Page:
Joanna Piacenza @jpiacenza Senior data editor @MorningConsult. Expect lots of numbers 🦡 @PRRIpoll alum. [email protected] May. 29, 2018 1 min read

How much has #MeToo impacted viewership? Very little, it turns out. My latest for @MorningConsult. 

We asked folks whether they'd see a film or TV series featuring 20 different actors. Then we mentioned #MeToo allegations against them and asked if it'd impact their decision. 

Of the 20 actors surveyed, allegations against only two — Kevin Spacey and Louis C.K. — drove more people to say their viewership habits would change as a result of #MeToo. 

Women are more likely than men to say their viewership will be impacted by #MeToo, but they're still pretty forgiving of the group of actors we polled on. 

One subgroup that entertainment officials should be mindful of: Frequent movie-watchers, or people who go to the theater *and* stream a film from home once a month 🙋.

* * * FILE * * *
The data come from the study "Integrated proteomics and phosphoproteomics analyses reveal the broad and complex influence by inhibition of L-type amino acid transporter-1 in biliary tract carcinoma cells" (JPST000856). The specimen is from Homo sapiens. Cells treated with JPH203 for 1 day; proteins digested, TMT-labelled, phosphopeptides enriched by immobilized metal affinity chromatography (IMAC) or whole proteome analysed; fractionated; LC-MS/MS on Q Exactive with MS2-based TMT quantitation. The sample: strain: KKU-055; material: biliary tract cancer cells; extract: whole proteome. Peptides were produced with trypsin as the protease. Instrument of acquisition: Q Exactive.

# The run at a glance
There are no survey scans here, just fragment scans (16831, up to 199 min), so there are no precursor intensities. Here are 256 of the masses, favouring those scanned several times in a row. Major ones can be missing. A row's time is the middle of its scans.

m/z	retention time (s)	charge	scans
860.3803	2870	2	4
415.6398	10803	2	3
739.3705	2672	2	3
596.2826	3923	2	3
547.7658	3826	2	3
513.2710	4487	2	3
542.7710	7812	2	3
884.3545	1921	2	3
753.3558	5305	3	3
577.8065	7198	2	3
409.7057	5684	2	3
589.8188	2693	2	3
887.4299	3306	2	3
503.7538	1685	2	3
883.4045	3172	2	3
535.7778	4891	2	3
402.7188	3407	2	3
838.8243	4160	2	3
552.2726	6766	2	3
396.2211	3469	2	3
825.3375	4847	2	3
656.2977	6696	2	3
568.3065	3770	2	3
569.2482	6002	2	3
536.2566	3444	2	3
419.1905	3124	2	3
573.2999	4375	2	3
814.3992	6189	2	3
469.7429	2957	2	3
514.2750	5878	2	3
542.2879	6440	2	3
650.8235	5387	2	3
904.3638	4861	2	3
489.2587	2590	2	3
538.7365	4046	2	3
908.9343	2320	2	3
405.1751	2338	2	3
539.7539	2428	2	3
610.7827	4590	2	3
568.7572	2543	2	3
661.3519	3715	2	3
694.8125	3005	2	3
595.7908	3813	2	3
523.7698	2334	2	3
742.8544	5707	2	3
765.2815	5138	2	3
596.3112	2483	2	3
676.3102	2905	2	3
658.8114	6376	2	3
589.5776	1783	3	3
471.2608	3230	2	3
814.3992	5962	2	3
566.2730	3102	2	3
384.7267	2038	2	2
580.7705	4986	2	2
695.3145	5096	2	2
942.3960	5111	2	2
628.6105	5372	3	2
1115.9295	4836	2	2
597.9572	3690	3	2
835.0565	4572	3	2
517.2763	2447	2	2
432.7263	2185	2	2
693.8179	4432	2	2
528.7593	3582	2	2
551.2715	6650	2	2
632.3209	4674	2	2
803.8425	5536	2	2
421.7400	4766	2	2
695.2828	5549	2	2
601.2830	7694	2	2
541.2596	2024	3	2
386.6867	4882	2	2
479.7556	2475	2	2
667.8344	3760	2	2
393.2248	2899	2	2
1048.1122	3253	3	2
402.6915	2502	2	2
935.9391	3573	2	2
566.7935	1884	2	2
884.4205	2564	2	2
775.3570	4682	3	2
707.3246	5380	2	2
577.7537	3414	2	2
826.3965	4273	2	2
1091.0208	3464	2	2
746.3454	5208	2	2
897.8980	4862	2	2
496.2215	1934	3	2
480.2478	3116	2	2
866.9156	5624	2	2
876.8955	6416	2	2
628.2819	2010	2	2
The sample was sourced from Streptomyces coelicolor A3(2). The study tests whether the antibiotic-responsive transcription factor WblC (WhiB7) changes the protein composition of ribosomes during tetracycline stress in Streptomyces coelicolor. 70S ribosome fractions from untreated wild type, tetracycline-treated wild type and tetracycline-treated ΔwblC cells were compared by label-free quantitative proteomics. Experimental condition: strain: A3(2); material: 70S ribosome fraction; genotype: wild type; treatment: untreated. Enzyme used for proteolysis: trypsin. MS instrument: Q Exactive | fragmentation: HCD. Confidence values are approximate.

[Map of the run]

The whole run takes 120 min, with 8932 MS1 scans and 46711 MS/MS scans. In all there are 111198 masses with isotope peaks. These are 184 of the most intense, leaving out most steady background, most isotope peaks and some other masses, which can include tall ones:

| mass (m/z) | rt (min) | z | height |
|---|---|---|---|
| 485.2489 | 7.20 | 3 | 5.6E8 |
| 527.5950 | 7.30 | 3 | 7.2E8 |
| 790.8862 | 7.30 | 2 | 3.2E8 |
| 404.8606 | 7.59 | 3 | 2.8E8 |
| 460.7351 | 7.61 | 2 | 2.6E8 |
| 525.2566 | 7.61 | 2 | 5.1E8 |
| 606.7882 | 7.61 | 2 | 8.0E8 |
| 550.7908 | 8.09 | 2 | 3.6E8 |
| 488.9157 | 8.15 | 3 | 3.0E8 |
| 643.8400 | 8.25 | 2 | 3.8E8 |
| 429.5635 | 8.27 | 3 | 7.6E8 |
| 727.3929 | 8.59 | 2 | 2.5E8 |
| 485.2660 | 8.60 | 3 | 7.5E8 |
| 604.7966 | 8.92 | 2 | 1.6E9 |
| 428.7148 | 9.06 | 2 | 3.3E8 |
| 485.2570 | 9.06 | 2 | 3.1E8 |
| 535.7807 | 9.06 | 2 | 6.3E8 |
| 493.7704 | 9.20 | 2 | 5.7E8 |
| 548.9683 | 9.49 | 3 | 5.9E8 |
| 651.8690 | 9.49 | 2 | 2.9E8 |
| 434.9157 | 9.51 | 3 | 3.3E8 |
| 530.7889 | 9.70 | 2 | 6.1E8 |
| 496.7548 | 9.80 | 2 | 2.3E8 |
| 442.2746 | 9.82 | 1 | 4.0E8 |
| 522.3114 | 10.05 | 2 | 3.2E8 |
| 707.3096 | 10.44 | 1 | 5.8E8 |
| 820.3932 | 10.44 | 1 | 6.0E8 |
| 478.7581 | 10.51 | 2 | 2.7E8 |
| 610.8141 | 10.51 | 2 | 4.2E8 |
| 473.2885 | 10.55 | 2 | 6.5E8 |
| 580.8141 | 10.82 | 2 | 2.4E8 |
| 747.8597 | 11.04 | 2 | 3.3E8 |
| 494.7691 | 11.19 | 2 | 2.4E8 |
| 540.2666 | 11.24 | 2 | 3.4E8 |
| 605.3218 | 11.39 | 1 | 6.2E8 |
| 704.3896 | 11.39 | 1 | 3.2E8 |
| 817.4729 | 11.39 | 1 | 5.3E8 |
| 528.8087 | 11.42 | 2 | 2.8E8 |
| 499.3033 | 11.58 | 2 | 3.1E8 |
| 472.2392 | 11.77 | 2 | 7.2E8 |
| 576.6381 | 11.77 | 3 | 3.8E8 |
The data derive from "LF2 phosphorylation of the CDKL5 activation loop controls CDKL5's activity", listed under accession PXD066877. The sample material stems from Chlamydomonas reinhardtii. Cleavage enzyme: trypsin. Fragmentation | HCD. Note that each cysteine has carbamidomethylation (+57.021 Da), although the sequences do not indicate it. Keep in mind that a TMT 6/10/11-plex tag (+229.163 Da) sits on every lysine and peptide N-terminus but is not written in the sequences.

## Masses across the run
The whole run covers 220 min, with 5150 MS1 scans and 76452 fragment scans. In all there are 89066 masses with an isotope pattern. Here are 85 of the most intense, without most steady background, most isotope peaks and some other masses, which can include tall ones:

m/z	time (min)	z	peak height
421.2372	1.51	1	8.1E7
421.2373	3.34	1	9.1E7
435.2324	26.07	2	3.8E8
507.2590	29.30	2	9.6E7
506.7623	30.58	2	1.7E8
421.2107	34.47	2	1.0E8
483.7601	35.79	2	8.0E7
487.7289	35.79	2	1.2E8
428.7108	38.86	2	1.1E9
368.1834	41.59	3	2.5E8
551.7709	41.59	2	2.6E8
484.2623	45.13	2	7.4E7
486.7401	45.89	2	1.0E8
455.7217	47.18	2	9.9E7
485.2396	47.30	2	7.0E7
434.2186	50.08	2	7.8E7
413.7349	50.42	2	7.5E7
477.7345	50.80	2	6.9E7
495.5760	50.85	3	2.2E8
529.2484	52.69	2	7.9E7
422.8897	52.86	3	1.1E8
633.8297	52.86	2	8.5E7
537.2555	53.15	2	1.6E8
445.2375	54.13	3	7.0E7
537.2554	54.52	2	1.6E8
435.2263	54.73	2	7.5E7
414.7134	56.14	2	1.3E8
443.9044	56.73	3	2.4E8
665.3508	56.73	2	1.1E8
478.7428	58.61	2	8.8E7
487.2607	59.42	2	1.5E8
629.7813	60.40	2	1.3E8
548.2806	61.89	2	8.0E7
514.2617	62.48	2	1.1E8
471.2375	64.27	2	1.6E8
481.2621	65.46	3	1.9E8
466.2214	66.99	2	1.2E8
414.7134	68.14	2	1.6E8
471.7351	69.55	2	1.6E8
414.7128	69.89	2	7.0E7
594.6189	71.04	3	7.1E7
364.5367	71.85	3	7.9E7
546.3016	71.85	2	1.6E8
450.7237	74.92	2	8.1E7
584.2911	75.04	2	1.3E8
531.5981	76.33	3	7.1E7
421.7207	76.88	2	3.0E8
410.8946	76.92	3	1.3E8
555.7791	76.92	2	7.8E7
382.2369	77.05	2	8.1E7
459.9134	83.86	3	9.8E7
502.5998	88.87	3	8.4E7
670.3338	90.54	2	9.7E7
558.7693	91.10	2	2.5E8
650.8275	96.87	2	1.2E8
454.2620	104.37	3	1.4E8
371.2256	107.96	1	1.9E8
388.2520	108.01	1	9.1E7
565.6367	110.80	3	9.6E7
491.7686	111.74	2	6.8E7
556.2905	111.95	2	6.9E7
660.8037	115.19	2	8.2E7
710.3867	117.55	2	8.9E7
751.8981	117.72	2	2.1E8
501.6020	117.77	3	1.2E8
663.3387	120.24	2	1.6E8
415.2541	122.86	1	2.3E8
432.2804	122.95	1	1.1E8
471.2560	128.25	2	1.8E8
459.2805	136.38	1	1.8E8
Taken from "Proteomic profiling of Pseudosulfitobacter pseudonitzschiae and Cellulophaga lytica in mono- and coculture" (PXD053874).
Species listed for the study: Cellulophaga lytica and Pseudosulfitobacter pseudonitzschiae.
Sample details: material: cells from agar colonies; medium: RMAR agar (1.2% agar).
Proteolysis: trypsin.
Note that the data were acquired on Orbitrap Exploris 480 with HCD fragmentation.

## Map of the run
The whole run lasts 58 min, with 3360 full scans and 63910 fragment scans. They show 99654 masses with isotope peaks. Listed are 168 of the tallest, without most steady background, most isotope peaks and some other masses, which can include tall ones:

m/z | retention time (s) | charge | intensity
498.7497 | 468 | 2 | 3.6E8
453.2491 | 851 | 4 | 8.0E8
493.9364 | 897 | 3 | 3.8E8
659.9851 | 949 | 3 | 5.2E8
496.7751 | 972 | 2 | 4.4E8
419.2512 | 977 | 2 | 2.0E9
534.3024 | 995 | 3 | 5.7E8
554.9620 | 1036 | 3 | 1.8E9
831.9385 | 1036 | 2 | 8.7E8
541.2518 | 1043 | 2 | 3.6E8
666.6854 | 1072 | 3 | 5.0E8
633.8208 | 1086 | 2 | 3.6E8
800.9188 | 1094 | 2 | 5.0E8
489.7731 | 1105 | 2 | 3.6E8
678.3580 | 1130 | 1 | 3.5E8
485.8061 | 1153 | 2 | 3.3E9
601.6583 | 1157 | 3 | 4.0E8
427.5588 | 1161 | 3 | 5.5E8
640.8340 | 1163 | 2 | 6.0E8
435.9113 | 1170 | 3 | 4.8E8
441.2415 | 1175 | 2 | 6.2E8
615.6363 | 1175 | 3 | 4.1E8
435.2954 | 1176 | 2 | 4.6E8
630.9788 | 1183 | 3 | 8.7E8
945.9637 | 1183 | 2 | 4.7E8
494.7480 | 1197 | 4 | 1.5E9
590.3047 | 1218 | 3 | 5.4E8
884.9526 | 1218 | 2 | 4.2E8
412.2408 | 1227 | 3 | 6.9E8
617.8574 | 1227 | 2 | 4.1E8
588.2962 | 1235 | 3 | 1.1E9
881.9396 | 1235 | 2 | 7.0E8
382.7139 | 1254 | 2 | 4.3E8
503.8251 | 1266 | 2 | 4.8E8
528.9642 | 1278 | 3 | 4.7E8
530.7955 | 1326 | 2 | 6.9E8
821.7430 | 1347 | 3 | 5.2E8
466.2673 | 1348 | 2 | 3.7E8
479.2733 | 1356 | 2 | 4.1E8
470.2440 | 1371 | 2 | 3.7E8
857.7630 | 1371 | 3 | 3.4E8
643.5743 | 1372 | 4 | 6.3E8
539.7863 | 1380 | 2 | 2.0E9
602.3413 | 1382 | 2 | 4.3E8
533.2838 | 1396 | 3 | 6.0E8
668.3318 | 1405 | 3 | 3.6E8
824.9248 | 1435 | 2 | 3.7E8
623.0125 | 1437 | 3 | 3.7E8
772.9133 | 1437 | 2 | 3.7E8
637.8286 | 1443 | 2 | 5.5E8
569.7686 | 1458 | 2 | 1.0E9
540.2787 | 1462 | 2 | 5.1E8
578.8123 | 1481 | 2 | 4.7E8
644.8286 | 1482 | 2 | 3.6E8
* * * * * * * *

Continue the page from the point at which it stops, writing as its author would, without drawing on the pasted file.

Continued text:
That group is loads more likely to say their viewership will change. 

Here's an interesting case ft. Jeffrey Tambor, which boils down to 🤷:

When Tambor was *removed* from Transparent, 49% said it'd make no impact on their viewership.

When Tambor *remained* on #ArrestedDevelopment, a similar number (51%) were also unmoved. 

What does this mean?

Every case is different, of course, but Americans are pretty forgiving and forgetful, even of #MeToo allegations.

Or, they don't even know.

Of the 20 actors we surveyed on, majorities said they hadn't heard *anything* on allegations against 19 of them.

Kevin Spacey was the outlier. 

You can follow @jpiacenza.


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